down the painfully high unemployment rate. It is important, 
however, to address the causes of the deficit's long-term 
unsustainable path.

Q.8. Let us say in the future we reach a point that we are 
truly out of this recession in a meaningful way and the 
national deficits are where they are projected, 4 to 7 percent, 
versus 2 \1/2\ percent. How quickly would that become a major 
problem in terms of the economy? What would those problems be?

A.8. At some point, steady increases in the debt to GDP ratio, 
together with expectations of a path of continuing increases 
become a major problem for an economy. However, there is no 
clear guide from either the experience of different countries 
or from economic theory to clearly indicate at what point the 
size of the U.S. Federal debt relative to GDP poses significant 
risks of instability in financial markets and costs to the 
functioning of the economy. A central concern is that the 
expectation of future growth of the debt plays a key role in 
how capital markets respond to any given level of debt. Since 
the U.S. debt is denoted in our own currency, unlike many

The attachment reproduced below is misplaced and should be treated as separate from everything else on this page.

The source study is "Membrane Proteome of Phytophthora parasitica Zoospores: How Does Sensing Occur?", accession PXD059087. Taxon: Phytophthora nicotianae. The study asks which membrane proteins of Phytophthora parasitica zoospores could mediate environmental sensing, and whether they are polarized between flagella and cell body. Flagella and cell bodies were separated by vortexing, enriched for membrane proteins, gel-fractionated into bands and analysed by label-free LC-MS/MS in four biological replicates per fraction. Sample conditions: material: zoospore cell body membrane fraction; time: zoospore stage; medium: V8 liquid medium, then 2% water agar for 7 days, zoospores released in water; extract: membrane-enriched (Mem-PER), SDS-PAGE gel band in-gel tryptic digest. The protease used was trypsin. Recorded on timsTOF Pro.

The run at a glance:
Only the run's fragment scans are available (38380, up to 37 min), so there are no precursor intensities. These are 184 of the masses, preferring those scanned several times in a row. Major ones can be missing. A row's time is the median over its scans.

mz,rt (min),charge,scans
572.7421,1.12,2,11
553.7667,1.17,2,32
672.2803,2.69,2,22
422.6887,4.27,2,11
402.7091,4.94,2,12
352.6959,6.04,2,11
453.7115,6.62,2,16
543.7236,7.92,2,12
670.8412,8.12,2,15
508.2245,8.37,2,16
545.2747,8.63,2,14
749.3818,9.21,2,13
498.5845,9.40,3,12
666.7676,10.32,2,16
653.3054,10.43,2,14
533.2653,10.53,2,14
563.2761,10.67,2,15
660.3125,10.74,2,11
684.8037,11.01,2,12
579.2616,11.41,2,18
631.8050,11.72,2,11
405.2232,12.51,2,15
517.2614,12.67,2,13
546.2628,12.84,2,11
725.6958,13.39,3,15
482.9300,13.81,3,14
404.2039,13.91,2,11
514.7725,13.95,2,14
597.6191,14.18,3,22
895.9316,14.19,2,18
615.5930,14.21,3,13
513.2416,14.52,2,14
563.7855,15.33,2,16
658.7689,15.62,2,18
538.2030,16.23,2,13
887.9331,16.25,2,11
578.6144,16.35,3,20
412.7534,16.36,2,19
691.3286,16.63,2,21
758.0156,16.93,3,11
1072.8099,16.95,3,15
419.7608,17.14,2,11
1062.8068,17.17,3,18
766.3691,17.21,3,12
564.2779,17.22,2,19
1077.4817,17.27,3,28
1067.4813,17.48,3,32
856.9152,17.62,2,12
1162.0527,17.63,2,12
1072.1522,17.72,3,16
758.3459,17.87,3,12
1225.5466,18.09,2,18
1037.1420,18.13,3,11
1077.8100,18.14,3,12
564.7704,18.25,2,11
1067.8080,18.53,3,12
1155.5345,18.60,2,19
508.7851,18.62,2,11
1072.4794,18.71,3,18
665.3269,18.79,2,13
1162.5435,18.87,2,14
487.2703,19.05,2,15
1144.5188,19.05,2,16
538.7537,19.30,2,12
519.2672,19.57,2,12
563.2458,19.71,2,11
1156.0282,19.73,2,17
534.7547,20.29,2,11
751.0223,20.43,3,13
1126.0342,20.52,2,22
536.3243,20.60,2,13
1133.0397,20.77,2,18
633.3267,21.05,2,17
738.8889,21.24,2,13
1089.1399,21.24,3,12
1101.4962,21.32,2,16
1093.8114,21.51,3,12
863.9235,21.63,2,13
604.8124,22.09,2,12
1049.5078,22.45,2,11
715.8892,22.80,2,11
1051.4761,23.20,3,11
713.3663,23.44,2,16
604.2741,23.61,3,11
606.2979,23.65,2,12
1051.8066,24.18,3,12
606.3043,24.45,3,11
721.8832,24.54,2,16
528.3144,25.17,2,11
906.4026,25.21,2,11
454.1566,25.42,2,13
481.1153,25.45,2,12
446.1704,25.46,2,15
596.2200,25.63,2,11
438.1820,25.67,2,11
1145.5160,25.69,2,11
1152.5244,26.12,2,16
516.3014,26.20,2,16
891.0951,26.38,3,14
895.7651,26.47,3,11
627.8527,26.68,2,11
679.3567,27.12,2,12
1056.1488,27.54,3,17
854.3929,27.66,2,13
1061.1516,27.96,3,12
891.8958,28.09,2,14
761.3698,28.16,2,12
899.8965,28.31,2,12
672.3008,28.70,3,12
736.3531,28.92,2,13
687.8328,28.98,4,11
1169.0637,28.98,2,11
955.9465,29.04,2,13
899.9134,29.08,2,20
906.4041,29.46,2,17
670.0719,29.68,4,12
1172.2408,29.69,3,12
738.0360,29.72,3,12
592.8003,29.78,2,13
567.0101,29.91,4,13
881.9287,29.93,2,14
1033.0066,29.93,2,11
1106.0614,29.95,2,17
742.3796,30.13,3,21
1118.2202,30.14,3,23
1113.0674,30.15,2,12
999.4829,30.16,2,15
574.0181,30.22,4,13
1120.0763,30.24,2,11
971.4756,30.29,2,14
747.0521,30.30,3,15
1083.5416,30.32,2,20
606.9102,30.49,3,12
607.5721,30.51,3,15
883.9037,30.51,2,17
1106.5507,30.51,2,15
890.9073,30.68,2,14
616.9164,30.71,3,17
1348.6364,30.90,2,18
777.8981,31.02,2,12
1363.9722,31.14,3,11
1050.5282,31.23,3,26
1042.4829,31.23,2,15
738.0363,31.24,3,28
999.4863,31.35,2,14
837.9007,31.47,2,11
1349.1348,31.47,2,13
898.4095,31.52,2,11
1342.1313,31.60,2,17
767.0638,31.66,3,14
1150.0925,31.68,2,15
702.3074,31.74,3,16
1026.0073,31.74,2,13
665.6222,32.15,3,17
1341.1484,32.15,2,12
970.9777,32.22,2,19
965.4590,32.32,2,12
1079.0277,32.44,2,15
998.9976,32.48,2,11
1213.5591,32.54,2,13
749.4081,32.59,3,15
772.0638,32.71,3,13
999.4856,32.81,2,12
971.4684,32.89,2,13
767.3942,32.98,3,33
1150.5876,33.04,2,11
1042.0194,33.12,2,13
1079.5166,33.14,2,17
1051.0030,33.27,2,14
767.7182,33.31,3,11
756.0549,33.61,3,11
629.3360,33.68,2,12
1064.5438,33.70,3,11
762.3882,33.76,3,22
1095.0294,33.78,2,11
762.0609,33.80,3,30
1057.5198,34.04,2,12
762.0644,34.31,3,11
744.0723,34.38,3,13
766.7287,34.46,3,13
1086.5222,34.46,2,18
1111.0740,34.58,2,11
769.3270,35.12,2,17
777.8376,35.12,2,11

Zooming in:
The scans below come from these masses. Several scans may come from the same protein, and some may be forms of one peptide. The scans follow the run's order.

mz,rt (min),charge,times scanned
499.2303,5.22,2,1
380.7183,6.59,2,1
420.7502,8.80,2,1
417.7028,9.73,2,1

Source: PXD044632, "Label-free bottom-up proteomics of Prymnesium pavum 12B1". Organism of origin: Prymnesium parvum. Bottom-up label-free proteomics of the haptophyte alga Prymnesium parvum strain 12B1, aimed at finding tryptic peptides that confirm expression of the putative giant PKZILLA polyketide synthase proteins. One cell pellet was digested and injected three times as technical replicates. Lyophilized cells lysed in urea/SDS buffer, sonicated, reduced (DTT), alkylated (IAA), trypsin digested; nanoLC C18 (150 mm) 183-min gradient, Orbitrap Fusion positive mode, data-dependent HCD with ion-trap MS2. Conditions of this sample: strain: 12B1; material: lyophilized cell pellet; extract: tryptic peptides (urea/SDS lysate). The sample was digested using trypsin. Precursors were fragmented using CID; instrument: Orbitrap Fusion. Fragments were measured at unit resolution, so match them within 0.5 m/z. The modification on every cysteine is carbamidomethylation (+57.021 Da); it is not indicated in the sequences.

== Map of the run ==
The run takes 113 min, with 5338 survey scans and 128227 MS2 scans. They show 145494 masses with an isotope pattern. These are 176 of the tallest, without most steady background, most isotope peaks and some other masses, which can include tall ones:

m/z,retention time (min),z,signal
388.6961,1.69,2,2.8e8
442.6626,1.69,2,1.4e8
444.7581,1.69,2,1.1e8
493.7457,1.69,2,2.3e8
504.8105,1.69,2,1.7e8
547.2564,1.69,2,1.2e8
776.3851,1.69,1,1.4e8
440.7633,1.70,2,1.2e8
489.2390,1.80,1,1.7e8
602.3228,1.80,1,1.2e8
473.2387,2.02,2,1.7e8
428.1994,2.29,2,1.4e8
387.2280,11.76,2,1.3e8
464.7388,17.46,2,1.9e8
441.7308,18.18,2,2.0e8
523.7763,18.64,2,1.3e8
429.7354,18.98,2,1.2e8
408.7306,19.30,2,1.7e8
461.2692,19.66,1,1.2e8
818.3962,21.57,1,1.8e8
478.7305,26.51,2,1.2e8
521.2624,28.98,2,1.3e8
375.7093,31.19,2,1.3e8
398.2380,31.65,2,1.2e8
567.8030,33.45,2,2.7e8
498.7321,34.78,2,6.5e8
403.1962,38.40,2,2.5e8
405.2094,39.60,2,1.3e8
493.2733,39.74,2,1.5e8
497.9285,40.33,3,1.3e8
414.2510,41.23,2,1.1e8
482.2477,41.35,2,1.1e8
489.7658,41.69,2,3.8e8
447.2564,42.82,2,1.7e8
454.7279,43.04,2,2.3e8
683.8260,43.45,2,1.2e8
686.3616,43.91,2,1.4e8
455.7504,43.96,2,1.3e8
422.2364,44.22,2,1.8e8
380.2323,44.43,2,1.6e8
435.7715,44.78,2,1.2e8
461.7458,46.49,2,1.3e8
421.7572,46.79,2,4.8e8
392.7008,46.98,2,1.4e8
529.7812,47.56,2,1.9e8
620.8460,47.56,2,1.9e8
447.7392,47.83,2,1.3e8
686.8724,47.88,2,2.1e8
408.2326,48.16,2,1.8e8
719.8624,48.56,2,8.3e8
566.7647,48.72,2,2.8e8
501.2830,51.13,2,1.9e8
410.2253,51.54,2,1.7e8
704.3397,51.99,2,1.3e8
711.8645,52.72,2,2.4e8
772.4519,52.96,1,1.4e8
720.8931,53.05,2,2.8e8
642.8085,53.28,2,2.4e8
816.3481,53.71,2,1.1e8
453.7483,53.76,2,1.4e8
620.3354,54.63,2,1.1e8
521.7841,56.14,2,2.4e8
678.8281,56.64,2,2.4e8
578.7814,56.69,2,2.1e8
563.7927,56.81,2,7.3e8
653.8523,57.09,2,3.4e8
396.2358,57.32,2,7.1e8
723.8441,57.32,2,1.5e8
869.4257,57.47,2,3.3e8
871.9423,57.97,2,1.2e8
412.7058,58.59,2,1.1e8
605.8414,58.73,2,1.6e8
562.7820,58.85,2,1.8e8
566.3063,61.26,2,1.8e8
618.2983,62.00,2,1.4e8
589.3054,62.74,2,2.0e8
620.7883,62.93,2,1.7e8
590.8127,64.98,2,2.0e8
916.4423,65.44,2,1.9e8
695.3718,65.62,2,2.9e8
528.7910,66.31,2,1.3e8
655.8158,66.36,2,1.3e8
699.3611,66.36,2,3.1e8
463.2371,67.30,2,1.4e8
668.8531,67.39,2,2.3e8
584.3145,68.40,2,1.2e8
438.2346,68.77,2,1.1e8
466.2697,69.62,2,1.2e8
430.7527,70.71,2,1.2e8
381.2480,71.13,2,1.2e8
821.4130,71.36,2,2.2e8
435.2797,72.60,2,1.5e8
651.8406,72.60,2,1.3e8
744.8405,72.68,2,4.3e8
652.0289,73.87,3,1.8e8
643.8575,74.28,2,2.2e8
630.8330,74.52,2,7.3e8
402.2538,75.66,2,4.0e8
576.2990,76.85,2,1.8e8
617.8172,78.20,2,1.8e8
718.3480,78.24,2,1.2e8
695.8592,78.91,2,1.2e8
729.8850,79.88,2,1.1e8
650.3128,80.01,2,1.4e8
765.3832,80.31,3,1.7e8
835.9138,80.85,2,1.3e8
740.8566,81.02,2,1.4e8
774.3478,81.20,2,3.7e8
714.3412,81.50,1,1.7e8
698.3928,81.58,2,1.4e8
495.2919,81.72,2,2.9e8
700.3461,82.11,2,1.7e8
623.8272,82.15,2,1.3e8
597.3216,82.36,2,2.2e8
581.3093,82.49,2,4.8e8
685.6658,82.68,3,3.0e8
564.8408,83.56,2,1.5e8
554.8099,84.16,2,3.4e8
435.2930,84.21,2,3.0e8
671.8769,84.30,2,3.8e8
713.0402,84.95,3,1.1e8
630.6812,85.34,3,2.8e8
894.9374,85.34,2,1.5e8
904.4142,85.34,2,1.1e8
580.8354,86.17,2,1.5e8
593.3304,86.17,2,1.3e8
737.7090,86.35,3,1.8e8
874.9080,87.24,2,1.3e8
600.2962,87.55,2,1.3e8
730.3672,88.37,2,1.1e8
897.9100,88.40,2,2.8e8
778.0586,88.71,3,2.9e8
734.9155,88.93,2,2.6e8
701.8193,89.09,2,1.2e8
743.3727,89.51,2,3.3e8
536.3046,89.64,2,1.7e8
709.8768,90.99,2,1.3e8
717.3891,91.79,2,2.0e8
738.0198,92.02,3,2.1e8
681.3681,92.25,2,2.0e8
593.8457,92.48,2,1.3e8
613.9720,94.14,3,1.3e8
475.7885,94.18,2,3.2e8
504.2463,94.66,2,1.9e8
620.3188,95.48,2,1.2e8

countries which have had financial crises from too much debt, 
and since U.S. Government debt has been viewed as the safest 
place to invest during the recent crisis, it is difficult to 
draw inferences from the experiences of other countries. Once 
we are truly out of this recession, persistent budget deficits 
that push up the debt to GDP ratio represent shifts of 
financial burdens onto future generations, which, at some 
point, do not represent good policy. Moreover, the reaction of 
the capital market to a belief that the trend in debt will not 
be reversed can be abrupt. For both reasons it would be good to 
legislate policies that support projections of a stable debt to 
GDP ratio and that do not hurt the process of getting truly out 
of this recession.

Q.9. A lot of thought has been put into how to remove the 
excess liquidity that the Federal Reserve has pumped into the 
economy since 2008. Do you think we have reached a point where 
the Federal Reserve can begin withdrawing that liquidity? If 
not, what metrics will you look at to make that determination?

A.9. Much of the liquidity provided by the Federal Reserve 
during the crisis has been withdrawn already, as nearly all of 
the special liquidity facilities that were established have 
expired. A key remaining legacy of addressing the financial 
crisis is the large volume of agency mortgage-backed securities